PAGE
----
“Show them your strength, Lisanne, and you will have nothing to worry about.” I pulled away from her grip and forced my face into a confident smile.

“Of course mother.”

“Let’s go get breakfast, you can’t have your interview on an empty stomach.”

 

As soon as we entered the canteen I knew that something was wrong. Whispers ran around the room like a virus, each person running to another group to spread the word. I wanted to ask someone what was happening but my mother touched my arm.

“Eighties do not engage in idle gossip,” she said, but her eyes flickered with interest just as mine did. We ate our food in silence while the room pulsed with talk around us. I felt hot pangs of anger at my mother, but I knew there was no point in arguing with her. I would just have to wait.

When my mother walked over to talk to a man from her office, I finally plucked up the courage to ask someone and sidled over to an old friend.

“Didn’t you hear already? I thought everyone knew.” Bright Honey wouldn’t normally have talked so boldly to a high rank like me. But today was different.

“It’s a Walker.”

“What?”

I couldn’t believe it, but the pale, shocked faces around me showed that it was true. Someone had Walked. My first thought was this would delay my interview, but then I shook myself, appalled at how selfish I was. A Walker affected us all, it was like an open wound in the heart of the city.

The last Walker had been two years ago, but I remembered it like yesterday. I had run all the way home from school to find that my father was already home. He sat at the kitchen table, poking a box meal with a fork but not eating any. I gave him a hug and I hid my tears in his chest.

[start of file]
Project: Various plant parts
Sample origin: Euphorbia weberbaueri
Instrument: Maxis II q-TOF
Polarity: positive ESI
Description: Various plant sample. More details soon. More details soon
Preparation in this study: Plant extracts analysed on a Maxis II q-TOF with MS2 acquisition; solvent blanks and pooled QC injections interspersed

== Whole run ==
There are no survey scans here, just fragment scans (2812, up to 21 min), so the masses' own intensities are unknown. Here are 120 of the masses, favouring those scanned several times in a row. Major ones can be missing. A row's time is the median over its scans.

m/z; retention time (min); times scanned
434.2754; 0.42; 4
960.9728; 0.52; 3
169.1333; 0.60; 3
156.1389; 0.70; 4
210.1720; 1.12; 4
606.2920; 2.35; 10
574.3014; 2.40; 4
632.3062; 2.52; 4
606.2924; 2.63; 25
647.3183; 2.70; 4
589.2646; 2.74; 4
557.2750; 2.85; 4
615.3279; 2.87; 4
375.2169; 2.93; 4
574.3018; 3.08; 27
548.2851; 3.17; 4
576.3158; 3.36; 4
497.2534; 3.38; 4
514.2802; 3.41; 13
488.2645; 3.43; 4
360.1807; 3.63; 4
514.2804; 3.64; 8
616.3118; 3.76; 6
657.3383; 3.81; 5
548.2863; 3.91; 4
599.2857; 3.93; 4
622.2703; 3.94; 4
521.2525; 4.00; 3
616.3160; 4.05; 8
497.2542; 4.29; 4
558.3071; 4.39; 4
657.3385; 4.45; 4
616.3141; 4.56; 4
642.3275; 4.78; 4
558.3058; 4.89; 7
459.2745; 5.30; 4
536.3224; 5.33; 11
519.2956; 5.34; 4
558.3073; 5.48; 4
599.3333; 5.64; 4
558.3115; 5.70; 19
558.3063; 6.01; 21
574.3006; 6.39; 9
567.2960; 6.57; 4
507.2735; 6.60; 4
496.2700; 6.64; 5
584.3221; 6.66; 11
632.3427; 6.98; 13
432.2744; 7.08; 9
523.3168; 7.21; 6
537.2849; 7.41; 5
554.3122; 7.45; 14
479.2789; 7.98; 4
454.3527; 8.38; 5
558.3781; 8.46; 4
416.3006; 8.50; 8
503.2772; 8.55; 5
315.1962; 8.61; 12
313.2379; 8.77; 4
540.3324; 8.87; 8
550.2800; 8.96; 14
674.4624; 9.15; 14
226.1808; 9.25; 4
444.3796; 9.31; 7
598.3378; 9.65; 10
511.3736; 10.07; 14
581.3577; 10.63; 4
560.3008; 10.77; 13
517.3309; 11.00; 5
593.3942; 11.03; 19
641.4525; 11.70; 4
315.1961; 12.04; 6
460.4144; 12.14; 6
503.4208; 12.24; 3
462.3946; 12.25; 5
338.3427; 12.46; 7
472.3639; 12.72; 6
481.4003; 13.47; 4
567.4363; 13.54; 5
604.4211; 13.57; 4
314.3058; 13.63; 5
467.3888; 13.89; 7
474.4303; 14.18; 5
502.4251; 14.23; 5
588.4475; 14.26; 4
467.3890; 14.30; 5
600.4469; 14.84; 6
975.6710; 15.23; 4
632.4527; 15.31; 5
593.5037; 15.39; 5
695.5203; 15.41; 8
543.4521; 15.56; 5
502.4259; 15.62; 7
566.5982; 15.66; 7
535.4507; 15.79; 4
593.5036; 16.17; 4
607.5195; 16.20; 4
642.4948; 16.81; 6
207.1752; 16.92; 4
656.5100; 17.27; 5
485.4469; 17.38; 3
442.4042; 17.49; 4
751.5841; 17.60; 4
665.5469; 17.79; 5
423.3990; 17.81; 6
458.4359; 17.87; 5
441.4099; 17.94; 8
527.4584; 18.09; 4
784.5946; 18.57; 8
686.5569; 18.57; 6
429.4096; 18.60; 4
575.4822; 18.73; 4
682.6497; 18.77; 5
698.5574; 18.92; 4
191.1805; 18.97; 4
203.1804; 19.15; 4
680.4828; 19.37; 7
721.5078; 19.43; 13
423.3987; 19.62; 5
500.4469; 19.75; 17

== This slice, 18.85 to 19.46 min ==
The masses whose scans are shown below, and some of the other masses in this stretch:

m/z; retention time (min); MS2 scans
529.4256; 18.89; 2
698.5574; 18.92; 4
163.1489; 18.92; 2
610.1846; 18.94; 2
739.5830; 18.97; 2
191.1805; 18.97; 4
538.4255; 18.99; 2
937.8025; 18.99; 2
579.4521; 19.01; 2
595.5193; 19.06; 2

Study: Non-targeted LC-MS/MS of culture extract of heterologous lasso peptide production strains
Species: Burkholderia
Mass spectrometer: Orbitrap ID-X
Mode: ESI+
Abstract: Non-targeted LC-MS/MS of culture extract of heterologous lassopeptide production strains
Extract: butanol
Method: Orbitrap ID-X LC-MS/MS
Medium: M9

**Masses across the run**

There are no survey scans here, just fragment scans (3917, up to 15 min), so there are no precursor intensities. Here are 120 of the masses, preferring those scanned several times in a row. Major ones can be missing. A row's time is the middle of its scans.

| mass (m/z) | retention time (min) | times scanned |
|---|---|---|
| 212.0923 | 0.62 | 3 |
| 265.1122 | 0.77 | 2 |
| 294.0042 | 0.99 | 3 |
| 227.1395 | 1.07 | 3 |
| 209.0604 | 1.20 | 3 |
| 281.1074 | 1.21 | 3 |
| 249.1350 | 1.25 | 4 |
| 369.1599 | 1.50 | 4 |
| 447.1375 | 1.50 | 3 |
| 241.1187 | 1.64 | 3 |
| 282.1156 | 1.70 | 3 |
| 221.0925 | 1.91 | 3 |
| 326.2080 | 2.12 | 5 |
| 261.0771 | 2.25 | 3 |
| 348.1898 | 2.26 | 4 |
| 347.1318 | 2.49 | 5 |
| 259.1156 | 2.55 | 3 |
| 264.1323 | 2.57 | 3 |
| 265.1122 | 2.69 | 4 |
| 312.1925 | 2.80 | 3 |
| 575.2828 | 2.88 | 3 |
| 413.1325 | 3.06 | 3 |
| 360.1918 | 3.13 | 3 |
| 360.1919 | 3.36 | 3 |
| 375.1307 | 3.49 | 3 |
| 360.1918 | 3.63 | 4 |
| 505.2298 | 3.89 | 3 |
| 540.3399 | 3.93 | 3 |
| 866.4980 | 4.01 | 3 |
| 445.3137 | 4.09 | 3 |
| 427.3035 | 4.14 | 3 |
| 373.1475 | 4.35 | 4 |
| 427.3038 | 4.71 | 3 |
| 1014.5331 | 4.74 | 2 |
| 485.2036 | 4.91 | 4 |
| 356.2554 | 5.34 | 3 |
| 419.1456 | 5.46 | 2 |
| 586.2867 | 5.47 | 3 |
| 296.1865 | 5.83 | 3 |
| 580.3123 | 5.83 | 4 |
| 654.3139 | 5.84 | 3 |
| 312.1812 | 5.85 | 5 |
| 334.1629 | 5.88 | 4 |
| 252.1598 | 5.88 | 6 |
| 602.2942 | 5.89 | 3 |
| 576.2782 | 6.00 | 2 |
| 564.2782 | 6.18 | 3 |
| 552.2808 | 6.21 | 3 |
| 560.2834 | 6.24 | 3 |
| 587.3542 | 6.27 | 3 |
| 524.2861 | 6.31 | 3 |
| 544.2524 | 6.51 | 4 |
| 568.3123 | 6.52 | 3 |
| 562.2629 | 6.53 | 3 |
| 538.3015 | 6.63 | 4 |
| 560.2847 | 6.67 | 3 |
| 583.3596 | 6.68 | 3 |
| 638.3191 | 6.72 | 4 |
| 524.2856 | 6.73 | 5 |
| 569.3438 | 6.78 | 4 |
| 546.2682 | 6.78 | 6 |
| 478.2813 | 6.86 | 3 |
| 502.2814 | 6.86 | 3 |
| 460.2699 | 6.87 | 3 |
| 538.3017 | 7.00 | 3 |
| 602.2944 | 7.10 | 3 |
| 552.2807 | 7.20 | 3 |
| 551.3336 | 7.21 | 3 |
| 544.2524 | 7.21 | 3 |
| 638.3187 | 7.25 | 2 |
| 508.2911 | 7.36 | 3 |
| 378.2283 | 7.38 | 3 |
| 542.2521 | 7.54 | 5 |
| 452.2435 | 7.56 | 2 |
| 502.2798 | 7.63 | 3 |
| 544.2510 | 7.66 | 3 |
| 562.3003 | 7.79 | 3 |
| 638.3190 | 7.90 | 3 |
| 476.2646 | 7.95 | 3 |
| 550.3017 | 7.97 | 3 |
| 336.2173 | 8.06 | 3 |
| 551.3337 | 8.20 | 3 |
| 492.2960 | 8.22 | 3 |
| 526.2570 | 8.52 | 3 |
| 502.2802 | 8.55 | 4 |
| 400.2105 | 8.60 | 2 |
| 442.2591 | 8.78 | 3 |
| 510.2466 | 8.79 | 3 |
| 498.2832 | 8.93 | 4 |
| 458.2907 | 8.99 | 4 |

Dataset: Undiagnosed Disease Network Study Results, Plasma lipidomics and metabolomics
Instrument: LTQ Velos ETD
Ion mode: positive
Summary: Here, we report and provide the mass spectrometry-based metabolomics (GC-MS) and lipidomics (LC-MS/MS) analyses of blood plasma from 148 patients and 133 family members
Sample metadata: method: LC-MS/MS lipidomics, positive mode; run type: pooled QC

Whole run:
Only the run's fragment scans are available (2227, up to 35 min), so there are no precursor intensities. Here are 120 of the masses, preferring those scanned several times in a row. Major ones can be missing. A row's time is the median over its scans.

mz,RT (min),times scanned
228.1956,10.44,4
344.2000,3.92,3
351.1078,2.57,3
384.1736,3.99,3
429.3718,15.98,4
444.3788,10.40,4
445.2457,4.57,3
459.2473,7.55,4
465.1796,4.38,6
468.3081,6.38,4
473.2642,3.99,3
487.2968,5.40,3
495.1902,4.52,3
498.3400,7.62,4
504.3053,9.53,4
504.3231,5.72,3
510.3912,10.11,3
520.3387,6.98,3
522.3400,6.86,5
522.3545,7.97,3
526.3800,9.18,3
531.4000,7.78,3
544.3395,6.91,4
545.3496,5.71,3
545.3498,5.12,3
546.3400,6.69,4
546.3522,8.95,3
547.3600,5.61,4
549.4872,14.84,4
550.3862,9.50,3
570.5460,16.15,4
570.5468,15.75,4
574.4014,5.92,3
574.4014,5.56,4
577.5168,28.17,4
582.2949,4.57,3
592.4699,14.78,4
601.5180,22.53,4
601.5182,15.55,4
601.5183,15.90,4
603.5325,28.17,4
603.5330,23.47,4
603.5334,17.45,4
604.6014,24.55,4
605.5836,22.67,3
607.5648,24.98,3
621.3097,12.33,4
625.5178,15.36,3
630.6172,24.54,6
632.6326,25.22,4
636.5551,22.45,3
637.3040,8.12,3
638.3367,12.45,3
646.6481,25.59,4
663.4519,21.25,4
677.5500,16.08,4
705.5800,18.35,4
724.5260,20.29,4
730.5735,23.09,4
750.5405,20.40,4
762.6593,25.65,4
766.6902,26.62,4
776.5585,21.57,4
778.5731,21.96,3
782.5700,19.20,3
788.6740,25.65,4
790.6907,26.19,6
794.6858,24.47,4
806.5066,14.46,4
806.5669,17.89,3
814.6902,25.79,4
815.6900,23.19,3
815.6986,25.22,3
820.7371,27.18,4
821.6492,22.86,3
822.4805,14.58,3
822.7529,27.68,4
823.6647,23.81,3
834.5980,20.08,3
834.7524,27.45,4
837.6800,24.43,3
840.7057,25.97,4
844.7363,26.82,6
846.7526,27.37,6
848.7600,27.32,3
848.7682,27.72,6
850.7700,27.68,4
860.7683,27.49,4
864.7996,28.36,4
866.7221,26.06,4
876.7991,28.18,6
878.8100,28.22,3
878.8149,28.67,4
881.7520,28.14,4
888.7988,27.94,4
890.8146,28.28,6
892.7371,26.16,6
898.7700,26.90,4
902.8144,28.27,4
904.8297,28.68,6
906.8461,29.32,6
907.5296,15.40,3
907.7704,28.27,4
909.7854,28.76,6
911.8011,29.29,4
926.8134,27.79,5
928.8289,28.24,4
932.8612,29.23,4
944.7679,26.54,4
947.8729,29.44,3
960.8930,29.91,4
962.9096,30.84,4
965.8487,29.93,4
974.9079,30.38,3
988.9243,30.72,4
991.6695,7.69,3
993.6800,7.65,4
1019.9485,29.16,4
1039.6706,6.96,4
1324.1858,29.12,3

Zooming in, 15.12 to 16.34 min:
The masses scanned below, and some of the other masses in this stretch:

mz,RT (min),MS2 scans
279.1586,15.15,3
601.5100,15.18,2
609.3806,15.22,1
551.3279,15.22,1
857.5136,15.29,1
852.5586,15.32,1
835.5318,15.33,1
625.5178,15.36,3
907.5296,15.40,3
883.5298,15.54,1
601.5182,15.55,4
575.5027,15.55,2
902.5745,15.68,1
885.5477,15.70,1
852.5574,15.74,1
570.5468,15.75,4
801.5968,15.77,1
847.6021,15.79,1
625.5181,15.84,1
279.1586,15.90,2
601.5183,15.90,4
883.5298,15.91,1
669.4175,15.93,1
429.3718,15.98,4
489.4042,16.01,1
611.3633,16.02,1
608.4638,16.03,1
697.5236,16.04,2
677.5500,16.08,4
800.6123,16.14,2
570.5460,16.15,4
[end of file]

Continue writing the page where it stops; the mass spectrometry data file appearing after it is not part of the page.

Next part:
“You’ve heard then. Come on, let’s have some tea.” He took down two cups and made some tea from his private stash. It was hidden on top of the cupboard where mother couldn’t see it. She didn’t approve of the black market but father said that sometimes it was necessary for the odd treat. That day the tea didn’t really feel like a treat. It felt like trying to put a sticking plaster on a gaping wound.

“The Walker, it was Angel Sam’s dad,” I whispered.

“Angel Sam?” My father frowned.

“The boy in my class. The sixty. The one that mother said I wasn’t to sit beside.”

“Oh yes. Him.”

The tea was bitter but warm and I shut my eyes and breathed in the steam. I didn’t understand the Walkers. It was suicide, as simple as that. How could you just decide to go out into the White, never to come back? Out into that endless cold…

“Why do they do it?”

My father paused for a moment, then looked down into his cup.

“You are too young to understand. There is no temptation when you’re young, but when you’re older…Well, the White is always there and sometimes it calls to you.”

The tone in his voice frightened me and I was glad when he stopped talking when my mother entered the room. She avoided the subject all together. Instead she talked about her work, asked me about school and made me start my homework. But even she could not hide the brittle edge in her voice and after I went to bed I could hear my parents whispering in the darkness.

I looked at Bright Honey and saw the same fear in her eyes that had been in my father’s that day.

“Who was it?” I asked.

“The Physician. Just a few hours ago.” Bright Honey shook her head so hard that her white-blond hair flew around her like a halo.

The Physician! I stared at Bright Honey but couldn’t find any words to say. There were several doctors in the city, but only the head was known by the name Physician. He was the heart of our world. How could he have Walked?

“He didn’t tell anyone. He didn’t turn up for work this morning and one of the nurses went to look for him. He took a suit and some supplies and just… Walked.” Bright Honey’s cheeks were flushed with excitement. I felt a tingle in my own chest. Not much happened to break the routine in the city, so even a dreadful event like this held a thrill.

“And no one knew he had gone,” I muttered. It was so sad: imagine no one else noticing you had taken the walk to your death. I was glad that the same would not be true for me. Not that I would ever walk up onto the frozen White anyway.